Self development

Conquering Fears, freedom, Psychology, Self development

What Human Beings Can Be, They Must BE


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“How long are you going to wait before you demand the best for yourself and in no instance bypass the discriminations of reason? You have been given the principles that you ought to endorse, and you have endorsed them. What kind of teacher, then, are you still waiting for in order to refer your self-improvement to him? You are no longer a boy, but a full-grown man. If you are careless and lazy now and keep putting things off and always deferring the day after which you will attend to yourself, you will not notice that you are making no progress, but you will live and die as someone quite ordinary.
From now on, then, resolve to live as a grown-up who is making progress, and make whatever you think best a law that you never set aside. And whenever you encounter anything that is difficult or pleasurable, or highly or lowly regarded, remember that the contest is now: you are at the Olympic Games, you cannot wait any longer, and that your progress is wrecked or preserved by a single day and a single event. That is how Socrates fulfilled himself by attending to nothing except reason in everything he encountered. And you, although you are not yet a Socrates, should live as someone who at least wants to be a Socrates.” 
Epictetus

“What human beings can be, they must be” Abraham Maslow

Question. Have you ever given a thought to how much of your potential are you really using? 15% 20%? Can you honestly say that you are at your 100%? If not, why not? What’s holding you back?

It’s funny how it seems like the focus of psychology today is to prevent everyone from killing themselves and the apparent solution is pills, pills, and more pills. The terms related to the word psychology and mental health are anxiety, depression and, disorders. Although Freud left us with immense and eye-opening psychological insight, it’s fair to say that his research was extremely one-sided towards sickness and coping with life.

But what about thriving? What about winning? What about psychologically flourishing?

These were the questions early 20th-century psychologist Abraham Maslow asked himself. He thought that the goal of psychology should be focused not only on psychological sickness but on ultimate psychological health as well.

“It is as if Freud supplied us with the sick half of psychology, and now we must fill it out with the healthy half”- Abraham Maslow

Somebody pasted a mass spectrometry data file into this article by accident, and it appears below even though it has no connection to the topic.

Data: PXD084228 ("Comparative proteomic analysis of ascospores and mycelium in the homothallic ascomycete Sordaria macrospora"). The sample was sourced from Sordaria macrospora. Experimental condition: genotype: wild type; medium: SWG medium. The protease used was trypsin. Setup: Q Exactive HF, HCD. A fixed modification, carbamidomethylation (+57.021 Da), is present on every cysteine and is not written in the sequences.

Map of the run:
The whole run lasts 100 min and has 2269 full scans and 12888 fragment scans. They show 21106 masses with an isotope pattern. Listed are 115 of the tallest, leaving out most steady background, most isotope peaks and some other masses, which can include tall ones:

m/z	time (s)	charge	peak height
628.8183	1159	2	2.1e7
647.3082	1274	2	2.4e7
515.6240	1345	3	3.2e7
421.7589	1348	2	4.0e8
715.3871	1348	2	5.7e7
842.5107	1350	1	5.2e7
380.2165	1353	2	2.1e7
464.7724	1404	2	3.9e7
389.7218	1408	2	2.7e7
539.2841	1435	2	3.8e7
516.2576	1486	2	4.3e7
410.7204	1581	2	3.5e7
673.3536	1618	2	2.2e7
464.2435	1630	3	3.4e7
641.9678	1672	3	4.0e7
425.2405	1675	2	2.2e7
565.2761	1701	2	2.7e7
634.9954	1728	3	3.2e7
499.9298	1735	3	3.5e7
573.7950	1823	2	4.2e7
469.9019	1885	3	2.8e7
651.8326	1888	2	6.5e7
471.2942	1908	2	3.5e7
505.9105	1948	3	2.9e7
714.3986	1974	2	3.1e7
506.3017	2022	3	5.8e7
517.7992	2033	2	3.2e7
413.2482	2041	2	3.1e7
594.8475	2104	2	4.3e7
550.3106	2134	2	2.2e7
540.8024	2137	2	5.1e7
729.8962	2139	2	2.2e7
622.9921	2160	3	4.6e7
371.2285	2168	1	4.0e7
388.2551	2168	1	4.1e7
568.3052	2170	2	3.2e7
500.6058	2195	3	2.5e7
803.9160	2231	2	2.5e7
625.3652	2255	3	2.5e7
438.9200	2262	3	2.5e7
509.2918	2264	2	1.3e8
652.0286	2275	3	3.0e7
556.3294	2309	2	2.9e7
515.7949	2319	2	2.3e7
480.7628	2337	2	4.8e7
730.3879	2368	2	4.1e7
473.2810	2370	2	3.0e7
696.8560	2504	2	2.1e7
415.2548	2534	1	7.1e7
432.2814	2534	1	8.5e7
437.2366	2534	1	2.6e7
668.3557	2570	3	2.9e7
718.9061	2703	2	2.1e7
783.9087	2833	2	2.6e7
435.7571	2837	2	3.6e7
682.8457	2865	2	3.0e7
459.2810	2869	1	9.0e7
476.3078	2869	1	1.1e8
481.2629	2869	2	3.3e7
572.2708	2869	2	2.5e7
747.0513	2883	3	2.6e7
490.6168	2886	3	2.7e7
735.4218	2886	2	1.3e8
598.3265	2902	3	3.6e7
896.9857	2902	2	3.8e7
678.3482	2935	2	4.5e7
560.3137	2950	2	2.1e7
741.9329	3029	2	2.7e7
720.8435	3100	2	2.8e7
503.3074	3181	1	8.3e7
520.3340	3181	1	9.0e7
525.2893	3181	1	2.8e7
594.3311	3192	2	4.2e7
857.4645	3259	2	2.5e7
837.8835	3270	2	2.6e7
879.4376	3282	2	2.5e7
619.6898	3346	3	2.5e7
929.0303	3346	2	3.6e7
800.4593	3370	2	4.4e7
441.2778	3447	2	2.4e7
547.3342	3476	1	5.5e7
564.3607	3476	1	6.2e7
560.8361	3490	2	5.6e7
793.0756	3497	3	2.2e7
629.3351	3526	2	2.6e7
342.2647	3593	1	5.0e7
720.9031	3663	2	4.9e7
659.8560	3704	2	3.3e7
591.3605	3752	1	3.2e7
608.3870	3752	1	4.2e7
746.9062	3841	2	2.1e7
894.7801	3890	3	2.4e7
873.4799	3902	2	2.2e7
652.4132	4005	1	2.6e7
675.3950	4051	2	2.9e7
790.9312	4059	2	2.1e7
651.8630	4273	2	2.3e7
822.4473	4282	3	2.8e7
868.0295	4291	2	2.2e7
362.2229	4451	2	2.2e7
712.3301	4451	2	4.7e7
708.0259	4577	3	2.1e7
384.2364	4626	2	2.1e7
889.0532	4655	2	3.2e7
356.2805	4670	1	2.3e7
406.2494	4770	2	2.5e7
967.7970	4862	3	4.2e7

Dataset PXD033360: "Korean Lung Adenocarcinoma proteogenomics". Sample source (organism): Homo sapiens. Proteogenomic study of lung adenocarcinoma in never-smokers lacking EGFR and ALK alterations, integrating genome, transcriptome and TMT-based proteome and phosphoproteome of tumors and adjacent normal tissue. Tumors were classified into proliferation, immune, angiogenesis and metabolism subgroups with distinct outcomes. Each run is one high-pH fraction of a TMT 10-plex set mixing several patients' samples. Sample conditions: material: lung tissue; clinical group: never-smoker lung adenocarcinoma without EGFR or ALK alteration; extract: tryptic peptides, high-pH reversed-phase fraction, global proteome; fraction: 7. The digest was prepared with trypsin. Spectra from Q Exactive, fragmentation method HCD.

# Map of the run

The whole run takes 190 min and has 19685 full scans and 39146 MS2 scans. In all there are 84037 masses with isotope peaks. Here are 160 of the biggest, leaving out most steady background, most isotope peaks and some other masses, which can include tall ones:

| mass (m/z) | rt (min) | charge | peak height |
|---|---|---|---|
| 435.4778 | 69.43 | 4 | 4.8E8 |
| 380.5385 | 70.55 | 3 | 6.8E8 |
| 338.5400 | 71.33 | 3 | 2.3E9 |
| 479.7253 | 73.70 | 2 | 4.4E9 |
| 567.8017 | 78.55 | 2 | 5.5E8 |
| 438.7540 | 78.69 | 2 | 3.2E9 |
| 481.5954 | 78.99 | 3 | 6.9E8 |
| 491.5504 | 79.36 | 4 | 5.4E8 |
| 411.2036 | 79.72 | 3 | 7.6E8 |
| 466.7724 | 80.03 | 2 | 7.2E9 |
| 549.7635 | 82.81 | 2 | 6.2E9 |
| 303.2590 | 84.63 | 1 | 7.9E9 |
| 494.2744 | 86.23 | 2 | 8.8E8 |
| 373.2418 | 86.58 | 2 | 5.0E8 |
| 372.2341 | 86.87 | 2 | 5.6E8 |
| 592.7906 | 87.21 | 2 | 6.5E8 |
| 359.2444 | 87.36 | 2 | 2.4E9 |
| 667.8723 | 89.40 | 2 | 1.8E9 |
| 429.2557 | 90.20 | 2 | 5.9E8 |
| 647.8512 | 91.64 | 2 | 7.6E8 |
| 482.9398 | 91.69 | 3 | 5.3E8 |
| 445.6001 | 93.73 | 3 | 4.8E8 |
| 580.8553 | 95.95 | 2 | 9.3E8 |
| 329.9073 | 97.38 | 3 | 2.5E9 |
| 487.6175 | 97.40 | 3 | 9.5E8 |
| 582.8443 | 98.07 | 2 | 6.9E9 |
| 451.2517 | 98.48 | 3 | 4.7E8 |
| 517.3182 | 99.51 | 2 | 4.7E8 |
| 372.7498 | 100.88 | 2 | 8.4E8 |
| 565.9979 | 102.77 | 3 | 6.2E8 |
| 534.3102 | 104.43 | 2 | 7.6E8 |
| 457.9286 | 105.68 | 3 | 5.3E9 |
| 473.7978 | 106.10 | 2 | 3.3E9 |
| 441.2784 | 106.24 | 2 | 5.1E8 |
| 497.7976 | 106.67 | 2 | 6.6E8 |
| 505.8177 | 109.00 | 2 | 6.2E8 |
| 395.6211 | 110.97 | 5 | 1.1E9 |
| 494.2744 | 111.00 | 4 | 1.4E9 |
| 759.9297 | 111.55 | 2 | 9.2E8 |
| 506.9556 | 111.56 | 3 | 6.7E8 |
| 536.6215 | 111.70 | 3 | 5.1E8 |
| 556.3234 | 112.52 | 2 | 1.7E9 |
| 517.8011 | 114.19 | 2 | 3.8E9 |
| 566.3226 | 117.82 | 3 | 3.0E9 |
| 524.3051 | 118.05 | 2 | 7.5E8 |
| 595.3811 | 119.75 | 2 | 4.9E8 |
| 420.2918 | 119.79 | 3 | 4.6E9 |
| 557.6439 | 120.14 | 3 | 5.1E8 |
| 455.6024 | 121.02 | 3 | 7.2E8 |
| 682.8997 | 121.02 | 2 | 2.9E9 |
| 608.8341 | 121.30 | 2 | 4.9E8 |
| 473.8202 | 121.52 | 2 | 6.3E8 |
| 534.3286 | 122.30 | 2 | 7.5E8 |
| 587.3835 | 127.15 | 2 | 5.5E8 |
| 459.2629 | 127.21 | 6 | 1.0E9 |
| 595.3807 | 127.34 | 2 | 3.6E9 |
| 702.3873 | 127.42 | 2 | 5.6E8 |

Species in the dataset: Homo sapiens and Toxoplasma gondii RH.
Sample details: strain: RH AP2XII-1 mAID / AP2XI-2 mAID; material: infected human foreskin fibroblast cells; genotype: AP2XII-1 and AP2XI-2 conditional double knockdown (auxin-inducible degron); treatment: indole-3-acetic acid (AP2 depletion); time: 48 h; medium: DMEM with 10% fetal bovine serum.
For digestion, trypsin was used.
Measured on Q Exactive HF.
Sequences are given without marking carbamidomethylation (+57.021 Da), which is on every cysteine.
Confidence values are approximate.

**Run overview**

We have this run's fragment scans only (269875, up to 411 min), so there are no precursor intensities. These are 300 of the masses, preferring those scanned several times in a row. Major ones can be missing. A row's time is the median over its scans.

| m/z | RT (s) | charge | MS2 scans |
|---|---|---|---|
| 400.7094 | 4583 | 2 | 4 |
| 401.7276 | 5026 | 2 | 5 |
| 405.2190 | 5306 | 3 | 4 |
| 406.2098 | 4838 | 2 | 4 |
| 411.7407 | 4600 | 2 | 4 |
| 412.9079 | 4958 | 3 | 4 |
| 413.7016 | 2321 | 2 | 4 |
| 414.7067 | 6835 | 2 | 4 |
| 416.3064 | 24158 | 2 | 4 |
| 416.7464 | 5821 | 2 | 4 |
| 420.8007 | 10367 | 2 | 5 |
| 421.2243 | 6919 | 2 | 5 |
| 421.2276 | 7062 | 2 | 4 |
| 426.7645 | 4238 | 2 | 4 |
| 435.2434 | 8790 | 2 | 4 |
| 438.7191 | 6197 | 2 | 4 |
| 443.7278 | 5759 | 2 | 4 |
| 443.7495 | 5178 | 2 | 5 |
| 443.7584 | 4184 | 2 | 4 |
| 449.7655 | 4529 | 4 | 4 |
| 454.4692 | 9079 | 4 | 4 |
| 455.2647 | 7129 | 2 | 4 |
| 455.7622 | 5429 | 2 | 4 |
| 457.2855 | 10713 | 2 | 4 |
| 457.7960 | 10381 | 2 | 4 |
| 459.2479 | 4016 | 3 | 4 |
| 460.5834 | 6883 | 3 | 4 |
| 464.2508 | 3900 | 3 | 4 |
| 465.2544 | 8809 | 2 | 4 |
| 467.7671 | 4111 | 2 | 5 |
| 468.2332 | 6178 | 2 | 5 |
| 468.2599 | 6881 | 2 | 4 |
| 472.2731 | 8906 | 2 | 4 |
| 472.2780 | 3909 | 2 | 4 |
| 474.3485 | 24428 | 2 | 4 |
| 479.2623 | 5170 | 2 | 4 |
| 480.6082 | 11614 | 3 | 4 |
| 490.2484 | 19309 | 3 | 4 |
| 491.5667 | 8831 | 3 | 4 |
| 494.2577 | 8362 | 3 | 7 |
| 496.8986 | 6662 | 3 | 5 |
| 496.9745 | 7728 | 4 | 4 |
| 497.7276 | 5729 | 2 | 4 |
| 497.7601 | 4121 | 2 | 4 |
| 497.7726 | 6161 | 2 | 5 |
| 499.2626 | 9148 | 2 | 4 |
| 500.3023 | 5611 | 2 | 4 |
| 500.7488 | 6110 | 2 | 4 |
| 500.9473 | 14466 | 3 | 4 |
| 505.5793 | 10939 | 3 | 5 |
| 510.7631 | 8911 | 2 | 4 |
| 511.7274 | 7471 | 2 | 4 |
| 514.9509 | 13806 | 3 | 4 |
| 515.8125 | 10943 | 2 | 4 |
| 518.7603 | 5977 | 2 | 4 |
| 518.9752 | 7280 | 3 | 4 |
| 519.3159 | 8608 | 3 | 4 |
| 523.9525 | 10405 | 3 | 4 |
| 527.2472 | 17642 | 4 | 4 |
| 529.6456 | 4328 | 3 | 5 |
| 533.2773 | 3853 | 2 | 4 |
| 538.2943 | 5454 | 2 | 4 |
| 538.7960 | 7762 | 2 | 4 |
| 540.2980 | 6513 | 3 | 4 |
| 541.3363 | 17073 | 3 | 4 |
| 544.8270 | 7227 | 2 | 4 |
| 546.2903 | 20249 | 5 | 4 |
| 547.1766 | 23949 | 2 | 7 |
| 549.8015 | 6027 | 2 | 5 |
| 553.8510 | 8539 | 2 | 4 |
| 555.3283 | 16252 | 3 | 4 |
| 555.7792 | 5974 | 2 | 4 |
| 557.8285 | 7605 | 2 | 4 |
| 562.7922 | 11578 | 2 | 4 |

The core difference between the psychologically flourishing and the sick and mediocre is the ability to self-actualize.

Ok, where to start?

The famous Hierarchy of Needs, of course.

You might already be familiar with it, anyway, let’s revise it again as it is fundamental.

In order for you to become a self-actualizer (as it is a never-ending process), you need to solve your basic needs first so that you can then focus on the more complex ones, you need to climb up the hierarchy.

Right now, as you are reading this, you’re probably not thinking about where you are going to sleep tonight, fortunately. Neither you’re worried about your safety. You would simply not be reading this at all, as you’d have greater, more basic concerns to attend to, like keeping yourself alive. This is a good thing, as you’ve already satisfied the most basic necessities and in reading this, you are actively looking for higher, more complex needs.

When you are honestly hungry, or really, really tired, nothing inhabits your consciousness other than thoughts of sleep and food. Nothing would make you happier than a delicious hamburger or a comfy bed. When you are hungry enough, everything seems to be delicious. I’m sure you’ve experimented this before, if not try hiking for an entire day without eating anything, I can assure you that you’ll eat anything they put in front of you. 

Once these needs are satisfied, magically, your focus shifts towards something else, such as that girl or boy you’ve been texting to lately or maybe having a couple of drinks with your friends. You ascend on the hierarchy. As you can see in the pyramid, you cannot begin to self-actualize until you’ve satisfied your more basic needs, so there is always work to be done. Once you’ve ascended enough in the hierarchy you’ll be ready to become everything you are able to become, to self actualize.

“Musicians must make music, artists must paint, poets must write if they are to be ultimately at peace with themselves. What human beings can be, they must be. They must be true to their own nature. This need we may call self-actualization… It refers to man’s desire for self-fulfillment, namely to the tendency for him to become actually in what he is potentially — Abraham Maslow, Motivation and Personality

It’s almost as if you have to make a decision. 

The decision